In August of 2016, at the end of a long, dark period in Ahmed Haider’s life, his niece from Bangladesh visited him in Toronto. Haider and his wife, Hosne Afroz, took their guest on a grand tour of southern Ontario: Niagara Falls, the CN Tower, the Woodbine Racetrack. They also drove past the Lowe’s store where Haider had an evening job in the greenhouse. His oldest of two sons, aged six, pointed excitedly from the backseat: “Look, my dad’s a gardener.”
That evening, Afroz was inconsolable. “Your son will never know you’re a doctor,” she said, weeping. “You’re losing your identity.” Haider tried to reassure her. “I have many identities,” he said. “I’m a human being. I’m a father.” But he shared her despair. He hadn’t donned a stethoscope since arriving in Canada in 2012 and wondered if he ever would again.
When Haider emigrated from Dhaka, he was 33. He’s pushing 40 now but looks younger — a long-bearded, soft-spoken man with an ingenuous smile. Afroz, whom Haider describes as “brilliant,” is also a doctor, earning her degree at one of the country’s most prestigious schools, the Sir Salimullah Medical College in Dhaka. In 2012, the couple got their Canadian immigration papers through the Express System program — commonly referred to as the “points system” — which offers expedited visas to people like them: healthy, credentialed, and not too far into their working years. The points system holds out a special promise for immigrants. Surely, any country that so heavily emphasises professional skills must also be one in which newcomers can land good jobs.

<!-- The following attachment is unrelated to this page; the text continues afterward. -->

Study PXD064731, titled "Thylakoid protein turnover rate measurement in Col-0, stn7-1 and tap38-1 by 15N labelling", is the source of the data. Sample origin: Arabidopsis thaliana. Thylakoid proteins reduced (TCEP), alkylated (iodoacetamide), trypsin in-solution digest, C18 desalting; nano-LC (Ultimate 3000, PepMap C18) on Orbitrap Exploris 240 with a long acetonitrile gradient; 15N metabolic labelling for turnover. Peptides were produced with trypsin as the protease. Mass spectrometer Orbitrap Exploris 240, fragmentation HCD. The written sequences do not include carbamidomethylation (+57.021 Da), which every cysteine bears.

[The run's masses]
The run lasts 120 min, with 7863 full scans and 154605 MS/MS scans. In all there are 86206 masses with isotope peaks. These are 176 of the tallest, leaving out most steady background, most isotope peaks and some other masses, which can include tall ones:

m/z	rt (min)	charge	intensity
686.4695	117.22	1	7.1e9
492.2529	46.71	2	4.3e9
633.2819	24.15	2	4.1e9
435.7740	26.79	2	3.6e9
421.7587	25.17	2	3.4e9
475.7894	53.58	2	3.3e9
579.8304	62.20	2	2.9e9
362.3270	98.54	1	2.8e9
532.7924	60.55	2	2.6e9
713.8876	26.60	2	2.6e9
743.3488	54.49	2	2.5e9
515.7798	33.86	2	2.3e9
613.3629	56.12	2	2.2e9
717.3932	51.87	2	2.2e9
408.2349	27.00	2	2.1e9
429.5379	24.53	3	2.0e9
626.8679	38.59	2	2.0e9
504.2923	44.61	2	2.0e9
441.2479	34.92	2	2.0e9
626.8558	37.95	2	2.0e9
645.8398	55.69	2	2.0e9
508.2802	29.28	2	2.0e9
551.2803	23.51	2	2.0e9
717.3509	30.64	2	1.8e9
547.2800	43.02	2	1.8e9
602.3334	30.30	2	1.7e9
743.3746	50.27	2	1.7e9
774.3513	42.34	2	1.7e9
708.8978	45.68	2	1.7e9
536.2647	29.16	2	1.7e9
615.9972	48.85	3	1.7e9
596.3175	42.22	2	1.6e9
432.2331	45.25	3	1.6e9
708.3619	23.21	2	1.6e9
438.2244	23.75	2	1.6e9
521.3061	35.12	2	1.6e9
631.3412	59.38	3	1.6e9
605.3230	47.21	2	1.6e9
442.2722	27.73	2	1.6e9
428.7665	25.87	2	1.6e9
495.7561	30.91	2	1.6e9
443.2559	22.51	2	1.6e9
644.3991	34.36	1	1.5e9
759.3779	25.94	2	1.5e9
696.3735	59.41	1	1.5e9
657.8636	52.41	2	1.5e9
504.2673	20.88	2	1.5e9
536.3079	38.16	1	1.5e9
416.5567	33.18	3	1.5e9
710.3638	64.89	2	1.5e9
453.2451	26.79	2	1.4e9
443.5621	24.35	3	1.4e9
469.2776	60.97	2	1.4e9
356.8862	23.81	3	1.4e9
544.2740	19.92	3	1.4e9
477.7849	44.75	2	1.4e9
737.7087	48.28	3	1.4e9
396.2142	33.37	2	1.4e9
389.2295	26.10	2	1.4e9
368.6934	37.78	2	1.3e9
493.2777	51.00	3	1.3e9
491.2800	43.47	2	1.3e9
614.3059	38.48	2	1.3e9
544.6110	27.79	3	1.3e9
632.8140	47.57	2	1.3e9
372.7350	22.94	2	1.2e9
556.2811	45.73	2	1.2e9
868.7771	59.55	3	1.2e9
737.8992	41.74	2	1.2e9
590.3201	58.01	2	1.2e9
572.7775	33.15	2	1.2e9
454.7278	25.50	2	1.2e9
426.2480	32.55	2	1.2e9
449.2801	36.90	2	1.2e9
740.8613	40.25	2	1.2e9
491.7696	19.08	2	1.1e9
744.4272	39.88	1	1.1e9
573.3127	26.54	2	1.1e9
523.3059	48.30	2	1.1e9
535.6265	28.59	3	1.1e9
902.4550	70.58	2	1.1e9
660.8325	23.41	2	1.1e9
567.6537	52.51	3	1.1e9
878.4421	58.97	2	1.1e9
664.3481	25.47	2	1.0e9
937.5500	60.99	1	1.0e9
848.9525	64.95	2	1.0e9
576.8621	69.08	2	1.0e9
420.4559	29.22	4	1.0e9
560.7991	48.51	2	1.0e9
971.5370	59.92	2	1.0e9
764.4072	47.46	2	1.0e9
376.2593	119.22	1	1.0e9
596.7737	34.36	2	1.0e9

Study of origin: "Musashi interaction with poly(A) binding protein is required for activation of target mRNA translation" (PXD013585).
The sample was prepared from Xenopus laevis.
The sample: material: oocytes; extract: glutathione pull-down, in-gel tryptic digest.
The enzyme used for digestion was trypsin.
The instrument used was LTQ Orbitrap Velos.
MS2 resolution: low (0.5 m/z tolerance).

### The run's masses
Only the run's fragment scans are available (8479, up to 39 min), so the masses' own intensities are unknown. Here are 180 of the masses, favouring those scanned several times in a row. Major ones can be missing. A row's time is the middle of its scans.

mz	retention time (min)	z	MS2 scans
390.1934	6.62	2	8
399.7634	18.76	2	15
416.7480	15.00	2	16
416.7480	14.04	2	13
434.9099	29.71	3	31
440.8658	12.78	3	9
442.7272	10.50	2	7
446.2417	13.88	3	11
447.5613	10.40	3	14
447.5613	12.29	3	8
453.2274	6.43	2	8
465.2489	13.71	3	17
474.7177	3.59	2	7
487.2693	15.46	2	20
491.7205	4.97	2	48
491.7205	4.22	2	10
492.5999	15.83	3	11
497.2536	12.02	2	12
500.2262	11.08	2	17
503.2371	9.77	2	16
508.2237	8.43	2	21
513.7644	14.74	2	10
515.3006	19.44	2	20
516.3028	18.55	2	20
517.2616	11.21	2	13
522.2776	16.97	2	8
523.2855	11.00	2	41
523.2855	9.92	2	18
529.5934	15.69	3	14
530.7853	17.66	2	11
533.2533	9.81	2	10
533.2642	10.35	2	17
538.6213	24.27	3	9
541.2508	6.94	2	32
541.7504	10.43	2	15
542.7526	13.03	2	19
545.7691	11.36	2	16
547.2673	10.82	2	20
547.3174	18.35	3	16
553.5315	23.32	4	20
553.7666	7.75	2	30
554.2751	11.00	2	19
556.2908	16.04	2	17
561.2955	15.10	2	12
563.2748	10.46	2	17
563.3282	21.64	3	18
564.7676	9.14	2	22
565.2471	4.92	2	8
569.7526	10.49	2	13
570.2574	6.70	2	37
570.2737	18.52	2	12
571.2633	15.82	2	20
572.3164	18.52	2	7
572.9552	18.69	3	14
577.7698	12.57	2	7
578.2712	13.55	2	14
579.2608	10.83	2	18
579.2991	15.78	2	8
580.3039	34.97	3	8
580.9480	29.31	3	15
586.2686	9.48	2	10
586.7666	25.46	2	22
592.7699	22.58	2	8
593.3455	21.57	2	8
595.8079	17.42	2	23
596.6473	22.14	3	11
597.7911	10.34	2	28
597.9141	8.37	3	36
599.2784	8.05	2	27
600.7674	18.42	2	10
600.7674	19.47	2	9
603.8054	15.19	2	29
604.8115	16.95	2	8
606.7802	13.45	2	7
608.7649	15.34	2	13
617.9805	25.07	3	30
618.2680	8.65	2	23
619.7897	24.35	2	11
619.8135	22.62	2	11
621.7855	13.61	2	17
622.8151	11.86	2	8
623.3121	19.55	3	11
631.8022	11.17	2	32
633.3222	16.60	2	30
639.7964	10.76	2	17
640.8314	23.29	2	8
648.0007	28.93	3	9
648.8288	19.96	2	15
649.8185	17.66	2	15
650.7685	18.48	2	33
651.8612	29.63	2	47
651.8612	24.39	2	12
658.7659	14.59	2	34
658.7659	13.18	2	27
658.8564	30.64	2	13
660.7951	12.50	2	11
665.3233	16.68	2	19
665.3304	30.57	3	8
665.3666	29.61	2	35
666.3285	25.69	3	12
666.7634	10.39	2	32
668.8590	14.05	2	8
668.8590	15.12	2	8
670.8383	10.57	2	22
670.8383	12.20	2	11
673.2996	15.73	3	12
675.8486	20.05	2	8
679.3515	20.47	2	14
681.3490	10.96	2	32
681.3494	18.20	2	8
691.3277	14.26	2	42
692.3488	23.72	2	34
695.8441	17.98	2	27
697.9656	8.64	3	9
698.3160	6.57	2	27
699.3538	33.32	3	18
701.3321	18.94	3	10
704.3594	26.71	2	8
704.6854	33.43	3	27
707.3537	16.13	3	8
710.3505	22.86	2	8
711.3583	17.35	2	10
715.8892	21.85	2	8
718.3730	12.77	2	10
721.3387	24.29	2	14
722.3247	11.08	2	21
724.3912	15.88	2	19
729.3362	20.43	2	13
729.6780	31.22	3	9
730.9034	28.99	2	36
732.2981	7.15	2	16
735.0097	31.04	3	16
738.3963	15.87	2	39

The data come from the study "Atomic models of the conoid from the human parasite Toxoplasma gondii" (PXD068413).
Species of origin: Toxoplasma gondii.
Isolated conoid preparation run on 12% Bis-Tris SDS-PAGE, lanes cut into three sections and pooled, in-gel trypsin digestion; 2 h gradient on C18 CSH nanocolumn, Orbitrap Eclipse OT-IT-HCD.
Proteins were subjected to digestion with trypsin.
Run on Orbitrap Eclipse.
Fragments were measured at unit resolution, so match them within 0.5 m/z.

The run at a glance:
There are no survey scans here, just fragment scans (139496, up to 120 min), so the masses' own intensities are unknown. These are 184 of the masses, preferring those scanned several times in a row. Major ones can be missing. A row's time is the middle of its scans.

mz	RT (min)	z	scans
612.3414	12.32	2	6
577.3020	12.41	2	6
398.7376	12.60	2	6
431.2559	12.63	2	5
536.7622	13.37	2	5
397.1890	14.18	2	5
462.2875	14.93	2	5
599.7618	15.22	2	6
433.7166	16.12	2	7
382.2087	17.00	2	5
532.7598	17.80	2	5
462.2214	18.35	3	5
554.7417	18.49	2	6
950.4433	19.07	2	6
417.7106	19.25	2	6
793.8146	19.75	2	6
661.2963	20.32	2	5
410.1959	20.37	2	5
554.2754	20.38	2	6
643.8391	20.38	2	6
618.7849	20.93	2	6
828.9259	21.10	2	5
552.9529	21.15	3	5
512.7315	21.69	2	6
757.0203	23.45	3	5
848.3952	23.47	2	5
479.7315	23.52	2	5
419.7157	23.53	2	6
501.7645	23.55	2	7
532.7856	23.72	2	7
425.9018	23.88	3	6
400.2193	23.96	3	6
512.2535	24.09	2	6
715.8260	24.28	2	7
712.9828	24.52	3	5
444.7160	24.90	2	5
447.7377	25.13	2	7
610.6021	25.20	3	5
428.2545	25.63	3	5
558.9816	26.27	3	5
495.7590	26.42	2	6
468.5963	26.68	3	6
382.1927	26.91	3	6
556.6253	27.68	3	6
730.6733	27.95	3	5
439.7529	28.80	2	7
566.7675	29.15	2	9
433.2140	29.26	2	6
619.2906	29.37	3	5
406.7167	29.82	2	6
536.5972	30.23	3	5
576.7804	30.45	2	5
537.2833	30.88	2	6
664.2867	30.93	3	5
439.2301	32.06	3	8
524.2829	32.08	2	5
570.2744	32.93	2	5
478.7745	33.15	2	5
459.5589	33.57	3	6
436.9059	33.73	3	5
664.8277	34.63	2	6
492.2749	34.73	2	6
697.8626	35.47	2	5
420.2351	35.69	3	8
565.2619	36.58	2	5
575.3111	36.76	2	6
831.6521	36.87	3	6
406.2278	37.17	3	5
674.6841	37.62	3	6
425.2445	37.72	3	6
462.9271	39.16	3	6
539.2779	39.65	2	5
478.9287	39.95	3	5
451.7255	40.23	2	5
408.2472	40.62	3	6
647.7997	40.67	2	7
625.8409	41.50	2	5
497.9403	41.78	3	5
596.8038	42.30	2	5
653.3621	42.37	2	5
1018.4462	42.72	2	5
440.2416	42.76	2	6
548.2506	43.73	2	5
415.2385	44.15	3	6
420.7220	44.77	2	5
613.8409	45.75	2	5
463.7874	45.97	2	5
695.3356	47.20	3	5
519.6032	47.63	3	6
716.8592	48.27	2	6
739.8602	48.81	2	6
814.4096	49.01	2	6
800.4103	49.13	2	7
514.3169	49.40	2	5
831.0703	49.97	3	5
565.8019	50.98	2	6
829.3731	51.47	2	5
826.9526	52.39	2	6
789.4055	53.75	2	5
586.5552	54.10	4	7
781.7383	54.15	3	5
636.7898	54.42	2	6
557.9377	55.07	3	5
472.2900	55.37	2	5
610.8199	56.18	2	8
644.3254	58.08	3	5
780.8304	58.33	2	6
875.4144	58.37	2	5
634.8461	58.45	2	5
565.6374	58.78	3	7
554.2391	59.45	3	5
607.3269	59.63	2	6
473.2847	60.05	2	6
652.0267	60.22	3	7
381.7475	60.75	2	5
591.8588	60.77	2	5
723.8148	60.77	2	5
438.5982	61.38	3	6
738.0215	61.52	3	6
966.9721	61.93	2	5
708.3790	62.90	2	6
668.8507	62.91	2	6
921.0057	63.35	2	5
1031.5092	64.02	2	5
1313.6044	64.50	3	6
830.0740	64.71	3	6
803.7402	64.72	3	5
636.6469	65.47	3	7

The couple and their two young sons settled near Victoria Park Station, in a community sometimes called Little Bangladesh. The area straddles two neighbourhoods of the east sub-region, Oakridge and Taylor-Massey (formerly Crescent Town), and has sizable migrant populations from India, Pakistan, and other South Asian countries. At its centre is a suite of concrete high rises built in the postwar tower-in-a-park style. There’s ample green space, in which one sees picnics and cricket matches on weekends. The towers have prayer rooms oriented toward Mecca, and there’s halal meat for sale at the local grocery stores.
Haider’s first two years in Canada were promising, at least professionally. In fall 2013, with money from home, he enrolled at the Mennonite New Life Centre in a bridge training program, which acquaints newly arrived doctors with Canadian health-care protocols. Although not a licensed physician in Canada, he began working as a counsellor at Mennonite. Thanks to a partnership with his local Bangladesh Centre and Community Services agency, he also worked one day per week in his neighbourhood.